ConnectedDatacenterWhenever there is talk about data center efficiency, energy is usually the first thing that comes to mind, especially server power and cooling efficiency.  However, there is so much more to an efficient data center.

Efficiency should be thought through and achieved across the entire physical infrastructure of the data center. Some key components of the data center’s physical infrastructure are:

  • Power/cooling systems
  • Space
  • Assets
  • Bandwidth (connectivity)
  • Lighting systems

I believe that the data center of the future will be one that is optimized for efficiency across the entire physical infrastructure.

At the 2015 AFCOM Data Center World global conference in Las Vegas, I will be discussing the connected and efficient data center. The conference will take place at the Mirage Hotel from April 19-23. My presentation will be Monday, April 20 at 11:30 a.m. in the Barbados A&B room. I will discuss how focusing only on the power aspect of the data center might cause organizations to miss an opportunity to have a truly efficient data center.

Focusing on energy efficiency alone, data center operators can realize operating expense savings in electricity bills; however, when considering and achieving efficiency through the entire physical infrastructure, data center operators can more efficiently scale, manage and operate their data centers. The components of the physical infrastructure are not isolated; they are actually inter-dependent. 

For example, when designing a data center, design it for modularity at various levels such as the rack level, pod level, computer hall level and building level. Modular design at various levels provides efficiency in scalability. Another example can be found when data center servers are connected to their primary data networks using twisted pair cabling. Other key components of physical infrastructure can be connected to out of band management networks using twisted pair cabling. Low voltage wiring of data centers such as security camera networks, facility access wiring, and lighting wiring can be deployed using twisted pair cabling as well. Managing these infrastructure components using one type of cabling provides management efficiency.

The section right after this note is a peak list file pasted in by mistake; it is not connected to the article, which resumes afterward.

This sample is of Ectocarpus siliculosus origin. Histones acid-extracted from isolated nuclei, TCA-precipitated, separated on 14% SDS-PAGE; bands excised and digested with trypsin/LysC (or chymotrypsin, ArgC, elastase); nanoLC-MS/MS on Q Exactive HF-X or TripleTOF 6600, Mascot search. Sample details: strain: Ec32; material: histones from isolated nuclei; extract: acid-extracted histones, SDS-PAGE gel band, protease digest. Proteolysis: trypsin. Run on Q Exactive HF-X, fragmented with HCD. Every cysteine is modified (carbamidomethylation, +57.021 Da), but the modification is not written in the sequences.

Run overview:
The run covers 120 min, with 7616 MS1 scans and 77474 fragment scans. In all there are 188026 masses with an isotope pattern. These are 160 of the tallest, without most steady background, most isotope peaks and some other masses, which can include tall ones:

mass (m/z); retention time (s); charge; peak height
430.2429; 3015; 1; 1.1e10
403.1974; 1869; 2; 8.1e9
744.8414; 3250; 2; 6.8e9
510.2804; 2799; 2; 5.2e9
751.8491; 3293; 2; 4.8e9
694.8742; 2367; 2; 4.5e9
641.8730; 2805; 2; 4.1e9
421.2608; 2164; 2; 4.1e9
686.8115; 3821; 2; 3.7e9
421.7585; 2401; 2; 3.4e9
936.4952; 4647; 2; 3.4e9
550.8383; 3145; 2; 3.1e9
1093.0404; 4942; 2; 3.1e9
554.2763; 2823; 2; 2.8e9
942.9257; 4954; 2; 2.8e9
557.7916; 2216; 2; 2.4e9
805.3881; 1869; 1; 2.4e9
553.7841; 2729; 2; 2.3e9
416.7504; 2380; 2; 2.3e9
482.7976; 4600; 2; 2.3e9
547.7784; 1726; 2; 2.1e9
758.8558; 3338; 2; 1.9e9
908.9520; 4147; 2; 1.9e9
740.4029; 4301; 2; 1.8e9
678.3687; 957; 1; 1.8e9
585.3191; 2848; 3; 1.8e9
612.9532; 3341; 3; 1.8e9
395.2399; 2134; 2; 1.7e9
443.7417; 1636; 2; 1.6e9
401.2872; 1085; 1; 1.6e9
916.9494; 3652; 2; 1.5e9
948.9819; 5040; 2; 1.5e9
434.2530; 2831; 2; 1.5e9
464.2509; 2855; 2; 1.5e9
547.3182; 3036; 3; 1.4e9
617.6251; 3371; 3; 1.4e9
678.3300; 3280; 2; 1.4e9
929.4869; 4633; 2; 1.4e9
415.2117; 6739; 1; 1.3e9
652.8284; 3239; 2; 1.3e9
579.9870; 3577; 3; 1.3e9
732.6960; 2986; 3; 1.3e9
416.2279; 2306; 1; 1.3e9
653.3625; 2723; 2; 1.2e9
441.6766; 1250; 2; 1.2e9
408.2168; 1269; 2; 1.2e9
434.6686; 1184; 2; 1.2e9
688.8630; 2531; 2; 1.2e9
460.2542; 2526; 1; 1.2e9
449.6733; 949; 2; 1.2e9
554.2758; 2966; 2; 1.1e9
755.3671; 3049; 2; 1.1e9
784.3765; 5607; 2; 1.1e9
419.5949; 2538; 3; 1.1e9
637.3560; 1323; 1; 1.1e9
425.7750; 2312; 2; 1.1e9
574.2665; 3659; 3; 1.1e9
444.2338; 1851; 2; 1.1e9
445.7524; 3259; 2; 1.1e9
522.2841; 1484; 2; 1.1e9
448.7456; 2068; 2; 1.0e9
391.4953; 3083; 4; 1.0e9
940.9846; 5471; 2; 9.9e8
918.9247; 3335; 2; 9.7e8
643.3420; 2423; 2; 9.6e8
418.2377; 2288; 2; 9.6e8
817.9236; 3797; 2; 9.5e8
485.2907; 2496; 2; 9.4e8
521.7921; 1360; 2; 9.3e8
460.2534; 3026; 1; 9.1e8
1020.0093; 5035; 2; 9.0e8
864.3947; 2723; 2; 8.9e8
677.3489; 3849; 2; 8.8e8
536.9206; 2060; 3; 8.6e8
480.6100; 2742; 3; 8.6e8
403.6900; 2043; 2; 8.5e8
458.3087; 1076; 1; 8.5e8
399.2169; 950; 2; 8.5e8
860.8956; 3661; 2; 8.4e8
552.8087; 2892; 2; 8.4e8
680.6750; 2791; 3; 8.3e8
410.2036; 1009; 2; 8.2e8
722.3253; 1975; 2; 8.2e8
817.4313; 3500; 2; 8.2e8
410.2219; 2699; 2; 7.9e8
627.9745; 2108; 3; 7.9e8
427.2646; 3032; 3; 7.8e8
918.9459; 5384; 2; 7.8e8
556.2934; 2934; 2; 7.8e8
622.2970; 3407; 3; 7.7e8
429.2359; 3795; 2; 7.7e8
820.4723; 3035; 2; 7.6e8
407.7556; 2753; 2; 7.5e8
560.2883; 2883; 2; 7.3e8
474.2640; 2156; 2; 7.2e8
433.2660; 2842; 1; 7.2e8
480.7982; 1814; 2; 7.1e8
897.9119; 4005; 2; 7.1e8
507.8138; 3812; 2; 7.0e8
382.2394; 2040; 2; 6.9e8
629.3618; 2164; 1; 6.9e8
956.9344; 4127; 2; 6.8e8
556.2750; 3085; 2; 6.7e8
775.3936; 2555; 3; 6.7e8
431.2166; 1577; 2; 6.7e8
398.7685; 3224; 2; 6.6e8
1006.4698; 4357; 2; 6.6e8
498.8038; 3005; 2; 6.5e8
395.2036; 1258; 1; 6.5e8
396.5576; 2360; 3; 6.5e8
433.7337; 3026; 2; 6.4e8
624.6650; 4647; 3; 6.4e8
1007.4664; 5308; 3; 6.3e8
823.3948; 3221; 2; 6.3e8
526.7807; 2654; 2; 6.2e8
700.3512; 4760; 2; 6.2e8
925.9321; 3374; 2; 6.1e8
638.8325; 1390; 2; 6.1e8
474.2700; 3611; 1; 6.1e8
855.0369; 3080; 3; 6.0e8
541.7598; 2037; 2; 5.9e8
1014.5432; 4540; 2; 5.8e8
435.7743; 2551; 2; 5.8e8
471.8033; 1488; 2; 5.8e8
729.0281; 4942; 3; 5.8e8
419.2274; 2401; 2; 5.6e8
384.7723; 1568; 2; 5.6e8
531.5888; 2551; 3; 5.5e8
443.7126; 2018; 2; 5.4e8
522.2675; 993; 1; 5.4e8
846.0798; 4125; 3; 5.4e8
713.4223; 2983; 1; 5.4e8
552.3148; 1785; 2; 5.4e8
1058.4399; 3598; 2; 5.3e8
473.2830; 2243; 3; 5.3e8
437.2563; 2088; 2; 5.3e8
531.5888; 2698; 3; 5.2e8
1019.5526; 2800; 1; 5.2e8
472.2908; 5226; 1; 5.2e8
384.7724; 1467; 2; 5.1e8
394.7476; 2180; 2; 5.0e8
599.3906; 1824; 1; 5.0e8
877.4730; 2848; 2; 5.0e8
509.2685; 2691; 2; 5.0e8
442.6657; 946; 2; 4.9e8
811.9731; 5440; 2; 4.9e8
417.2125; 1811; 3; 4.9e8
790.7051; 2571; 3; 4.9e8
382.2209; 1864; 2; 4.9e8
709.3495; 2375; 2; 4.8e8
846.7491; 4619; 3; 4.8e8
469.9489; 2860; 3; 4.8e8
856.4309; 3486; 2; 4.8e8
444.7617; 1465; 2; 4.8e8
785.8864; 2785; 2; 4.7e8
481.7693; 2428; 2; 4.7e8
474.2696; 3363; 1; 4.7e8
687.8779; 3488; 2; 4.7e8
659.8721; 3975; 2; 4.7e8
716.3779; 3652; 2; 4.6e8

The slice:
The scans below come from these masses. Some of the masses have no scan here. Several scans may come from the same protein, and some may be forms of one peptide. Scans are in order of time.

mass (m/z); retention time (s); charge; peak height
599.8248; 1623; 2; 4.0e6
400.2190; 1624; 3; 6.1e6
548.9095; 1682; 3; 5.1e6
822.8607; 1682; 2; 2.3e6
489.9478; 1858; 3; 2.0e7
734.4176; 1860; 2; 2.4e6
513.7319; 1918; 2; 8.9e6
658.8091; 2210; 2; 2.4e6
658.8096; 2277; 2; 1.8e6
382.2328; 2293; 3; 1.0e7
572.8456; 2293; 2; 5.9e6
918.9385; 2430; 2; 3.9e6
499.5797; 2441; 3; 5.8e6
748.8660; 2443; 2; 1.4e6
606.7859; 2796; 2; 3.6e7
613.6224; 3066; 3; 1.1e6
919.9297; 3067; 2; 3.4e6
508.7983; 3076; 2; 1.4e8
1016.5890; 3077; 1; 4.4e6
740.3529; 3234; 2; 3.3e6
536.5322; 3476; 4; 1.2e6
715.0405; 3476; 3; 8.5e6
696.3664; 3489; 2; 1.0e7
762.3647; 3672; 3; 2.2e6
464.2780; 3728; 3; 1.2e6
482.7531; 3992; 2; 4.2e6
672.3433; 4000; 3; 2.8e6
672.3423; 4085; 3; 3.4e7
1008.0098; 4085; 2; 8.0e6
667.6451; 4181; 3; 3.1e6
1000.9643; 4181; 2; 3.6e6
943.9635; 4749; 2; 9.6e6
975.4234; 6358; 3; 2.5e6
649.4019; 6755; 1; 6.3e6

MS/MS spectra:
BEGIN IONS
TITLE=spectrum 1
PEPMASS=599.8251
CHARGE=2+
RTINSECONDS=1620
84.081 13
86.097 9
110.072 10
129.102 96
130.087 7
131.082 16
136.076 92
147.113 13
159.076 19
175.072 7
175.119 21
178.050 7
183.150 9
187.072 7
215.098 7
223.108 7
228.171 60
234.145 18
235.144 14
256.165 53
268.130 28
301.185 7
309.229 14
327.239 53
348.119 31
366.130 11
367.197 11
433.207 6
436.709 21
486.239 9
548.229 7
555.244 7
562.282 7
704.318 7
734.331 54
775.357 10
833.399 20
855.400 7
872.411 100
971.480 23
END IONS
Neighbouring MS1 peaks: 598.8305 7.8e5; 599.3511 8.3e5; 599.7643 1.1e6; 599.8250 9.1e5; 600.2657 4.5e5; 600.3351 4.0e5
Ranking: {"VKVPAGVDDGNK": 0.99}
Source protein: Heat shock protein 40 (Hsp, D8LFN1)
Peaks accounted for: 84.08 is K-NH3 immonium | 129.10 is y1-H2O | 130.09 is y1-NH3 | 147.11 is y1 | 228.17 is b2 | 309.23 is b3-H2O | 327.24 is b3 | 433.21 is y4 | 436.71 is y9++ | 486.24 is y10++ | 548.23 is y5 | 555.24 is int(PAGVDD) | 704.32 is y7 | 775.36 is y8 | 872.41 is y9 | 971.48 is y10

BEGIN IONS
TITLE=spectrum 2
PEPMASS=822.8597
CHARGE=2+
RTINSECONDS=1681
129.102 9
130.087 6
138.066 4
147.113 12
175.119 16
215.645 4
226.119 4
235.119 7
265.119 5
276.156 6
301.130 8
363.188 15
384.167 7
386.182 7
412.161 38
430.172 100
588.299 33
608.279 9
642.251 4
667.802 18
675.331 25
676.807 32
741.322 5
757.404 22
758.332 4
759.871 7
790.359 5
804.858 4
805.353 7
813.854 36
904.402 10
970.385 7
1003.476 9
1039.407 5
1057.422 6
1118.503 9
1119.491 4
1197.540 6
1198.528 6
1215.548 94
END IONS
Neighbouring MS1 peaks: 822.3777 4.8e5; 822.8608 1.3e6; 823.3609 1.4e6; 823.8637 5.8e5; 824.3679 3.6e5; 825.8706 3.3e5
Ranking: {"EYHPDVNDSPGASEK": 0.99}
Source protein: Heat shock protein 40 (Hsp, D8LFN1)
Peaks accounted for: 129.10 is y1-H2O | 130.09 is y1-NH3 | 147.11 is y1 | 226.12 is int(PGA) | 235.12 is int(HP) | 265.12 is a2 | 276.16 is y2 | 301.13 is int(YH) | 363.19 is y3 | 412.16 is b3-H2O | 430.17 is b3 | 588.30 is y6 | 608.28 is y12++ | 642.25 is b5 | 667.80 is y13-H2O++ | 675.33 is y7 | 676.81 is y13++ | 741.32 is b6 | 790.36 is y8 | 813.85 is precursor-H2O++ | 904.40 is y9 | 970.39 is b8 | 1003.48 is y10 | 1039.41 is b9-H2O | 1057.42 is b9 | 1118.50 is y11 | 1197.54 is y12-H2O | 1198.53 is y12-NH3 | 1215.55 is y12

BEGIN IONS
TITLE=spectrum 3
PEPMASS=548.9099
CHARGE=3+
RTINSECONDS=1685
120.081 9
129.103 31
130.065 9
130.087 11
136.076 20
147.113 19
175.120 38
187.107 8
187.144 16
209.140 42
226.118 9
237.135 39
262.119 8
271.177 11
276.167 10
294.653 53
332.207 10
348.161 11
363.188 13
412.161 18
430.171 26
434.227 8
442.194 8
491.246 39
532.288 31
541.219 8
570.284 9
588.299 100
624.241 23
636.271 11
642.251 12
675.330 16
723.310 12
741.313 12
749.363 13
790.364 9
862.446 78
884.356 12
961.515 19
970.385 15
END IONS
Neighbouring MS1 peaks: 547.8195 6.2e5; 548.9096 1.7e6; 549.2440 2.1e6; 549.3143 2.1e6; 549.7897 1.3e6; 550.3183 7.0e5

I also suggest that operating a physical infrastructure through the use of single monitoring system, such as data center infrastructure management (DCIM), instead of multiple monitoring systems, can provide more operational efficiency.

If you use a holistic approach with consideration to energy and the physical infrastructure, then you will have a chance to take your data and put it in a usable format to make better business decisions - that’s a connected and efficient data center.

If you are attending the AFCOM Data Center World show, I hope you can attend my presentation. Otherwise, if you have any questions about achieving a connected and efficient data center, leave a comment below and I will be sure to respond.

About the Author

Jennifer Roback

Jennifer Roback is a Regional Technical Director at CommScope. Prior to joining CommScope, Jennifer spent 15 years with Praxis Computing and PlanNet Consulting in various IT Management, Sales Engineering, Project Management and Infrastructure Design positions. She has also served on advisory boards for Cisco Systems, Ingram Micro and Apple Computer. She is a Registered Communications Distribution Designer (RCDD), a Project Management Professional (PMP) and a Cisco Certified Network Associate (CCNA).  She has written and presented on various topics in the IT industry including Intelligent Infrastructures. Jennifer holds a bachelors degree from the University of California, Riverside.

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Comments

3 comments for "How to Achieve a Connected and Efficient Data Center "
CH SRILAKSHMI PRASANNA Thursday, March 03, 2016 4:28 AM

Mam, How to simulate wireless data centers performance like packet delay ,bandwidth,throughput etc. plz suggest simulating tools that support different wireless technologies.

Hazel Owens Thursday, March 03, 2016 11:06 AM

I once saw my husband's company's data cabling room, and it was quite impressive. I don't remember it having a particular lighting system; you mentioned that as one of a data center's "key components," but I'm not sure I see the importance of it. Also, as long as you have a certain space allotted, is there an advantage to keeping the system larger or smaller? Thanks.

Braden Bills Wednesday, January 04, 2017 10:26 AM

It makes sense that companies would need to have an effective and efficient data center. I think the best way to accomplish that is to rely on professionals to do the cabling! They would definitely be able to keep things organized.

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